Over the years, it had become almost a matter of routine. Virtually every time baseball disciplined a player, the union would appeal, often winning a reduced penalty.
Delmon Young was different – by his own choice.
The Tigers’ outfielder, according to major-league sources, decided to accept rather than appeal his seven-game suspension for what baseball referred to as “the incident” – the altercation that led to his arrest in Manhattan on hate-crime charges last Friday.
Young’s suspension is without pay, costing him approximately $257,240 of his $6.725 million salary. Baseball officials on Tuesday could not recall the last time a player did not challenge a suspension without pay.
The sport’s collective-bargaining agreement states that a player, not the union, determines whether to appeal a disciplinary measure. Young’s exact reasoning for accepting his penalty is not known, but sources suggest that he simply wanted to move forward while dealing with the fallout from his arrest and other personal issues.
The union, sources say, believe there was no precedent for a suspension of Young’s magnitude. Young’s alleged offense did not occur at his place of employment. And at that this point, he is innocent until proven guilty.
One player agent not involved in the case said the only sufficient grounds for punishment is that the arrest prevented Young from performing his job for one day. But in the opinion of that agent, the failure of Young to perform his duties does not warrant a seven-game suspension.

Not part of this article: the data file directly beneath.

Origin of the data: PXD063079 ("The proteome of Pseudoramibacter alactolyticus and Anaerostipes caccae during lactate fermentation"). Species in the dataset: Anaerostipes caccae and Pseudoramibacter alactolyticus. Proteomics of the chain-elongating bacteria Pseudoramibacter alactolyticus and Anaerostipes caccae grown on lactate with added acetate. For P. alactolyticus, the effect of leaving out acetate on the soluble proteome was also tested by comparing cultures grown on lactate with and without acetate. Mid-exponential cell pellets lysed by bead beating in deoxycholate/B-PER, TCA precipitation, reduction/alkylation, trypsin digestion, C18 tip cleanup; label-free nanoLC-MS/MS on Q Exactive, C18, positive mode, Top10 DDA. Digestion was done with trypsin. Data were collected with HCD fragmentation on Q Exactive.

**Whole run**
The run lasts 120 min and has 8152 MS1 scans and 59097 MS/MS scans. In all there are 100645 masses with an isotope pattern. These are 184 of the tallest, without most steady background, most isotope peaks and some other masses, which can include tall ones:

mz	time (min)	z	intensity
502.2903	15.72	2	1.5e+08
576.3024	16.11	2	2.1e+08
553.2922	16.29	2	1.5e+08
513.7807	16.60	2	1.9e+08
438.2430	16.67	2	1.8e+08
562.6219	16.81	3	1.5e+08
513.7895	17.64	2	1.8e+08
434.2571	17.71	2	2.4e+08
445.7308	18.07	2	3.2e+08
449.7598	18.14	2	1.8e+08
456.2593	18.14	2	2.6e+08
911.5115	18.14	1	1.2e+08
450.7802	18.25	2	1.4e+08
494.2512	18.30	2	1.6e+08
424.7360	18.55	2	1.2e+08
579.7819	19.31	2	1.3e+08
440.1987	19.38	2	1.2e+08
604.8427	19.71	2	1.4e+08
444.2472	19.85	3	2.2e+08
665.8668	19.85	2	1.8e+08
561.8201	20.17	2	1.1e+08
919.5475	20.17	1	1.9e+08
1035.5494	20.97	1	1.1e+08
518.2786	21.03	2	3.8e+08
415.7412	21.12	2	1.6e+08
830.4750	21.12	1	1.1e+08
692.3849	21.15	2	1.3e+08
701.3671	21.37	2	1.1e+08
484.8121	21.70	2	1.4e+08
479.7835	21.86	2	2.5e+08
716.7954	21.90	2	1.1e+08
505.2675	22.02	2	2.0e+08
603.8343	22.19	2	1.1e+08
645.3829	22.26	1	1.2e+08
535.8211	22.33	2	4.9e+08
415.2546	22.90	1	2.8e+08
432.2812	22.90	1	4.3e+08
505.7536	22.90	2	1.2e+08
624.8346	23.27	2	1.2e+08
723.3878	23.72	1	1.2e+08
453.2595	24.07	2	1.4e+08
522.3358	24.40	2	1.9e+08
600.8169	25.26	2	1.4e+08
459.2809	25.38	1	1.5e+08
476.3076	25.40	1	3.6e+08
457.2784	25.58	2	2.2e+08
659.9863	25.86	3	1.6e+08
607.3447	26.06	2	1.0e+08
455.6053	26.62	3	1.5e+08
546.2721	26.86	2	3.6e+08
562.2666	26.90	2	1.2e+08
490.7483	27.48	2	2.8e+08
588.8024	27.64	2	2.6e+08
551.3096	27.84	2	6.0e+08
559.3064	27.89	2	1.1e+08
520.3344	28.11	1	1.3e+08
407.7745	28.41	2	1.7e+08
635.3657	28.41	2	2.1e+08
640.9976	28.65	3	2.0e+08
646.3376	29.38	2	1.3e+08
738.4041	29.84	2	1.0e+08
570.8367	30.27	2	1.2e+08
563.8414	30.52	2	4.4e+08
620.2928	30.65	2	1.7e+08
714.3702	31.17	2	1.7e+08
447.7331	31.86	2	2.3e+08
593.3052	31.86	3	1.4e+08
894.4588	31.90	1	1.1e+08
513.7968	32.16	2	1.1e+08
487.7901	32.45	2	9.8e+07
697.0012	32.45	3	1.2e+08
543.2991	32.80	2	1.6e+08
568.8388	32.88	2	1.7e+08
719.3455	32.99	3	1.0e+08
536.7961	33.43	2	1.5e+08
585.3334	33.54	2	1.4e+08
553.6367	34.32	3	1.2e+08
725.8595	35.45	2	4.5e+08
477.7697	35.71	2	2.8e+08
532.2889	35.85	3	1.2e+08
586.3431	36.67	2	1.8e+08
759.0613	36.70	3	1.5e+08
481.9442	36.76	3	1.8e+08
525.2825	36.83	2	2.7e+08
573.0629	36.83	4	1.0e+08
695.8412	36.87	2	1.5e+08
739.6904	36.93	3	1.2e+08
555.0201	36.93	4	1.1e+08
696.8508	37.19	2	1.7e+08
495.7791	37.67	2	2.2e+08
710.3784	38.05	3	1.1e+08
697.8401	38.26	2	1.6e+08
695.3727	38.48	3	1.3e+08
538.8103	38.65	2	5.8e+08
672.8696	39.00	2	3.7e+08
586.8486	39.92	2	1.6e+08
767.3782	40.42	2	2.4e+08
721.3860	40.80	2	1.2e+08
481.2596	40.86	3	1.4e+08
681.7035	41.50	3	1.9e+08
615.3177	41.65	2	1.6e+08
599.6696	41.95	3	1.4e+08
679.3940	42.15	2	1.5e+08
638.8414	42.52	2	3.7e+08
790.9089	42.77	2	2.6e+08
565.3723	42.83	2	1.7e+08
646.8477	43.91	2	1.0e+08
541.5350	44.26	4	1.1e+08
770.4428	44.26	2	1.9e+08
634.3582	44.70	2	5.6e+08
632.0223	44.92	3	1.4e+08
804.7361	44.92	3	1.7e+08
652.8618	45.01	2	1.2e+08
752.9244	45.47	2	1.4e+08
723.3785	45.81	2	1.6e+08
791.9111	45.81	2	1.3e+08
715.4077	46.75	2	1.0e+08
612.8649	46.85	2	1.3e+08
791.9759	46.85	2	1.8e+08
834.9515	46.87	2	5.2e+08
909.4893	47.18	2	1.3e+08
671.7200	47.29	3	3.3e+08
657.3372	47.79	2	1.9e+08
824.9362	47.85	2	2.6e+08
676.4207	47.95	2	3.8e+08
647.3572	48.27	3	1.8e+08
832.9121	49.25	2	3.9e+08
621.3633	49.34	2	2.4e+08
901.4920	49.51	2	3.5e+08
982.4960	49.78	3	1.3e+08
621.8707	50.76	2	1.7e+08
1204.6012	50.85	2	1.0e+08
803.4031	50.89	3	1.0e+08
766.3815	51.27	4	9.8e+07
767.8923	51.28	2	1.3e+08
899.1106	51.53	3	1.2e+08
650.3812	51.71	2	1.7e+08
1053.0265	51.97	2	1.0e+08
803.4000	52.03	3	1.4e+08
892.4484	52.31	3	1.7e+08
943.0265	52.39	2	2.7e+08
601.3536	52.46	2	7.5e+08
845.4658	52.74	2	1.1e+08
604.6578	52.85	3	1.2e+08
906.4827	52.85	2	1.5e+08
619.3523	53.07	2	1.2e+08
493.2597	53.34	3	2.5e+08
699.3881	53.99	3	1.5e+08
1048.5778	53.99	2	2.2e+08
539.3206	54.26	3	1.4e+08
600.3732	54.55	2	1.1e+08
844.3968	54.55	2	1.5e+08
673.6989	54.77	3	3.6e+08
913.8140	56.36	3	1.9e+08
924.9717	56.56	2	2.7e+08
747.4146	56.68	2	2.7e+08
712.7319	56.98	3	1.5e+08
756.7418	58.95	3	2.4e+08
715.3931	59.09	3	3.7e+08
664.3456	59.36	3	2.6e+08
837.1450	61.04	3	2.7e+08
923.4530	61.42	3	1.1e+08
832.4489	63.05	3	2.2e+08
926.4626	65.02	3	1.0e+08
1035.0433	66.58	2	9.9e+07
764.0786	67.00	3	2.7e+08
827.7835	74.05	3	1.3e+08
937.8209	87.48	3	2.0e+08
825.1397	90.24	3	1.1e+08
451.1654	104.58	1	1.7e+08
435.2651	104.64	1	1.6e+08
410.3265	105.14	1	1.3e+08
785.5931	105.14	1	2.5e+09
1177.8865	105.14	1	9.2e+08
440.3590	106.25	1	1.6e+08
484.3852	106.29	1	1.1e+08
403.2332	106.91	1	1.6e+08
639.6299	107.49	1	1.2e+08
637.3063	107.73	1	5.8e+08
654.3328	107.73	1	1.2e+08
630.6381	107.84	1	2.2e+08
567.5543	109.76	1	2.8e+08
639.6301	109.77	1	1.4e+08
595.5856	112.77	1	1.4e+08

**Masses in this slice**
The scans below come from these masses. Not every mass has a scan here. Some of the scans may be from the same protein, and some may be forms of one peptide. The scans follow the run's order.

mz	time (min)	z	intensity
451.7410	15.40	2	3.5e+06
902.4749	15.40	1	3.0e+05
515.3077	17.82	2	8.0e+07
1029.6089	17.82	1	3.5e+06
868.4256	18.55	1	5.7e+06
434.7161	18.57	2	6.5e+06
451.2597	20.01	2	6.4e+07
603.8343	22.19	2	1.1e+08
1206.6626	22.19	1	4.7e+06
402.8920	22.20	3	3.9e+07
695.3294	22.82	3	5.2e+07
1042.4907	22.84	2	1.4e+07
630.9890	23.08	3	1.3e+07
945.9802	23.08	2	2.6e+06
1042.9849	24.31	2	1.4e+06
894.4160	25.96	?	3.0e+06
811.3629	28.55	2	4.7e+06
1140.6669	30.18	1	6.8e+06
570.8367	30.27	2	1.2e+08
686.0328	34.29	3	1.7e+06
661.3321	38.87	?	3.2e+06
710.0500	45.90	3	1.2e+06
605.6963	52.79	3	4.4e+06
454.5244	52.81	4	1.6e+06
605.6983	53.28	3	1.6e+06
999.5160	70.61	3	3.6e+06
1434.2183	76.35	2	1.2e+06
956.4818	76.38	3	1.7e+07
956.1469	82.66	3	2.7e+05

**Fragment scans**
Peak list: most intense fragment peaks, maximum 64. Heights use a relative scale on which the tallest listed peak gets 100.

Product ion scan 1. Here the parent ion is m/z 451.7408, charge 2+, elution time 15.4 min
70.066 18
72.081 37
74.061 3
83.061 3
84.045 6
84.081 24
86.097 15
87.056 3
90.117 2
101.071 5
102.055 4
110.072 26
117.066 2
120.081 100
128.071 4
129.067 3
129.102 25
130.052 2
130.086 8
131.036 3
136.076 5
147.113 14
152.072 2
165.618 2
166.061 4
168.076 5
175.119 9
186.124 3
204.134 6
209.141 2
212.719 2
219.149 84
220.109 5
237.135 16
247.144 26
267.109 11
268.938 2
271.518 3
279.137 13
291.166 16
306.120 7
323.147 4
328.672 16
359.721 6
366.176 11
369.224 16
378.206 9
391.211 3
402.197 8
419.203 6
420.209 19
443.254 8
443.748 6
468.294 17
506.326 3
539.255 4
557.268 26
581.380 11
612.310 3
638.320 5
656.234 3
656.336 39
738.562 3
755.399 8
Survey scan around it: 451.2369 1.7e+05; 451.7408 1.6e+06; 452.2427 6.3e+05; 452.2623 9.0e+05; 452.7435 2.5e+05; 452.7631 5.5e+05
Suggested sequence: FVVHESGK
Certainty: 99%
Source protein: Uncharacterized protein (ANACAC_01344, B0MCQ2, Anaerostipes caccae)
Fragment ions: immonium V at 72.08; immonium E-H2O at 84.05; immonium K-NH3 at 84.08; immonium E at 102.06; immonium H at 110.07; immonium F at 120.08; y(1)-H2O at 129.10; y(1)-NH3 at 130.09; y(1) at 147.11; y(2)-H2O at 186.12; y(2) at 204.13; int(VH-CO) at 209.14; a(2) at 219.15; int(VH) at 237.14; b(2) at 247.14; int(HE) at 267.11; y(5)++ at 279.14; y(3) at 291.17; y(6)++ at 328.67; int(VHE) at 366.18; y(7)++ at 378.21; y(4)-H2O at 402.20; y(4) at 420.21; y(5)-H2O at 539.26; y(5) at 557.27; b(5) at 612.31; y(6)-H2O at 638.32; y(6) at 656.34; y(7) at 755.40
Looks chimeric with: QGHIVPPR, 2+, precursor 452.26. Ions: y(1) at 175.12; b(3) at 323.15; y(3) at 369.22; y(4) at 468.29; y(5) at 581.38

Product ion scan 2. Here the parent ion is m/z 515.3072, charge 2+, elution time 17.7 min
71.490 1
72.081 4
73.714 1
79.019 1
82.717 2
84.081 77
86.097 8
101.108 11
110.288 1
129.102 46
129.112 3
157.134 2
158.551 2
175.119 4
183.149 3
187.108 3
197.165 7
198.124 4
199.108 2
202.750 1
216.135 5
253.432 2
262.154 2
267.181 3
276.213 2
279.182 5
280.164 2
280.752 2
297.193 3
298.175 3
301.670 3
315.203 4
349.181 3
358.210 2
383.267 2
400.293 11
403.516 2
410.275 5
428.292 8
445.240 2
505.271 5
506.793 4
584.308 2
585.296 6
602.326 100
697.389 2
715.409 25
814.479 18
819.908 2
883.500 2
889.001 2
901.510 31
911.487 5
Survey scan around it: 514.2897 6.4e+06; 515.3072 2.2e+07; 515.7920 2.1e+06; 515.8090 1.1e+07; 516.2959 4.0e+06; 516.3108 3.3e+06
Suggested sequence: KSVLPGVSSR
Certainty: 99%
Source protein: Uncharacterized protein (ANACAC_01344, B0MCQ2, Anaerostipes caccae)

Union officials conferred with Young and his agents and outlined the available options, but the Young camp decided not to pursue the matter, sources say.
For an example of how an appeal can work to a player’s benefit, consider the case of former Atlanta Braves reliever John Rocker, whom baseball suspended for the first 28 games of 2000 for offensive comments against minorities, foreigners and homosexuals.
Upon appeal, an arbitrator reduced Rocker’s suspension to 14 games and cut his $20,000 fine to $500. Rocker did not lose any salary during his suspension, according to reports at the time.
Young, 26, was arrested Friday after a late-night dispute at his hotel during which police say he yelled anti-Semitic epithets. His suspension is retroactive to Friday, and he is eligible to return this Friday, at which point the Tigers plan to reinstate him. If Young is convicted, baseball could apply stronger discipline, sources say.
The statement from the commissioner’s office announcing Young’s suspension said that he would be “required to participate in a treatment program as part of the discipline related to this matter.”
Young’s entrance into the program followed a meeting that he had with an independent evaluator appointed by the union and commissioner’s office, as required by the CBA for players involved in alcohol-related incidents.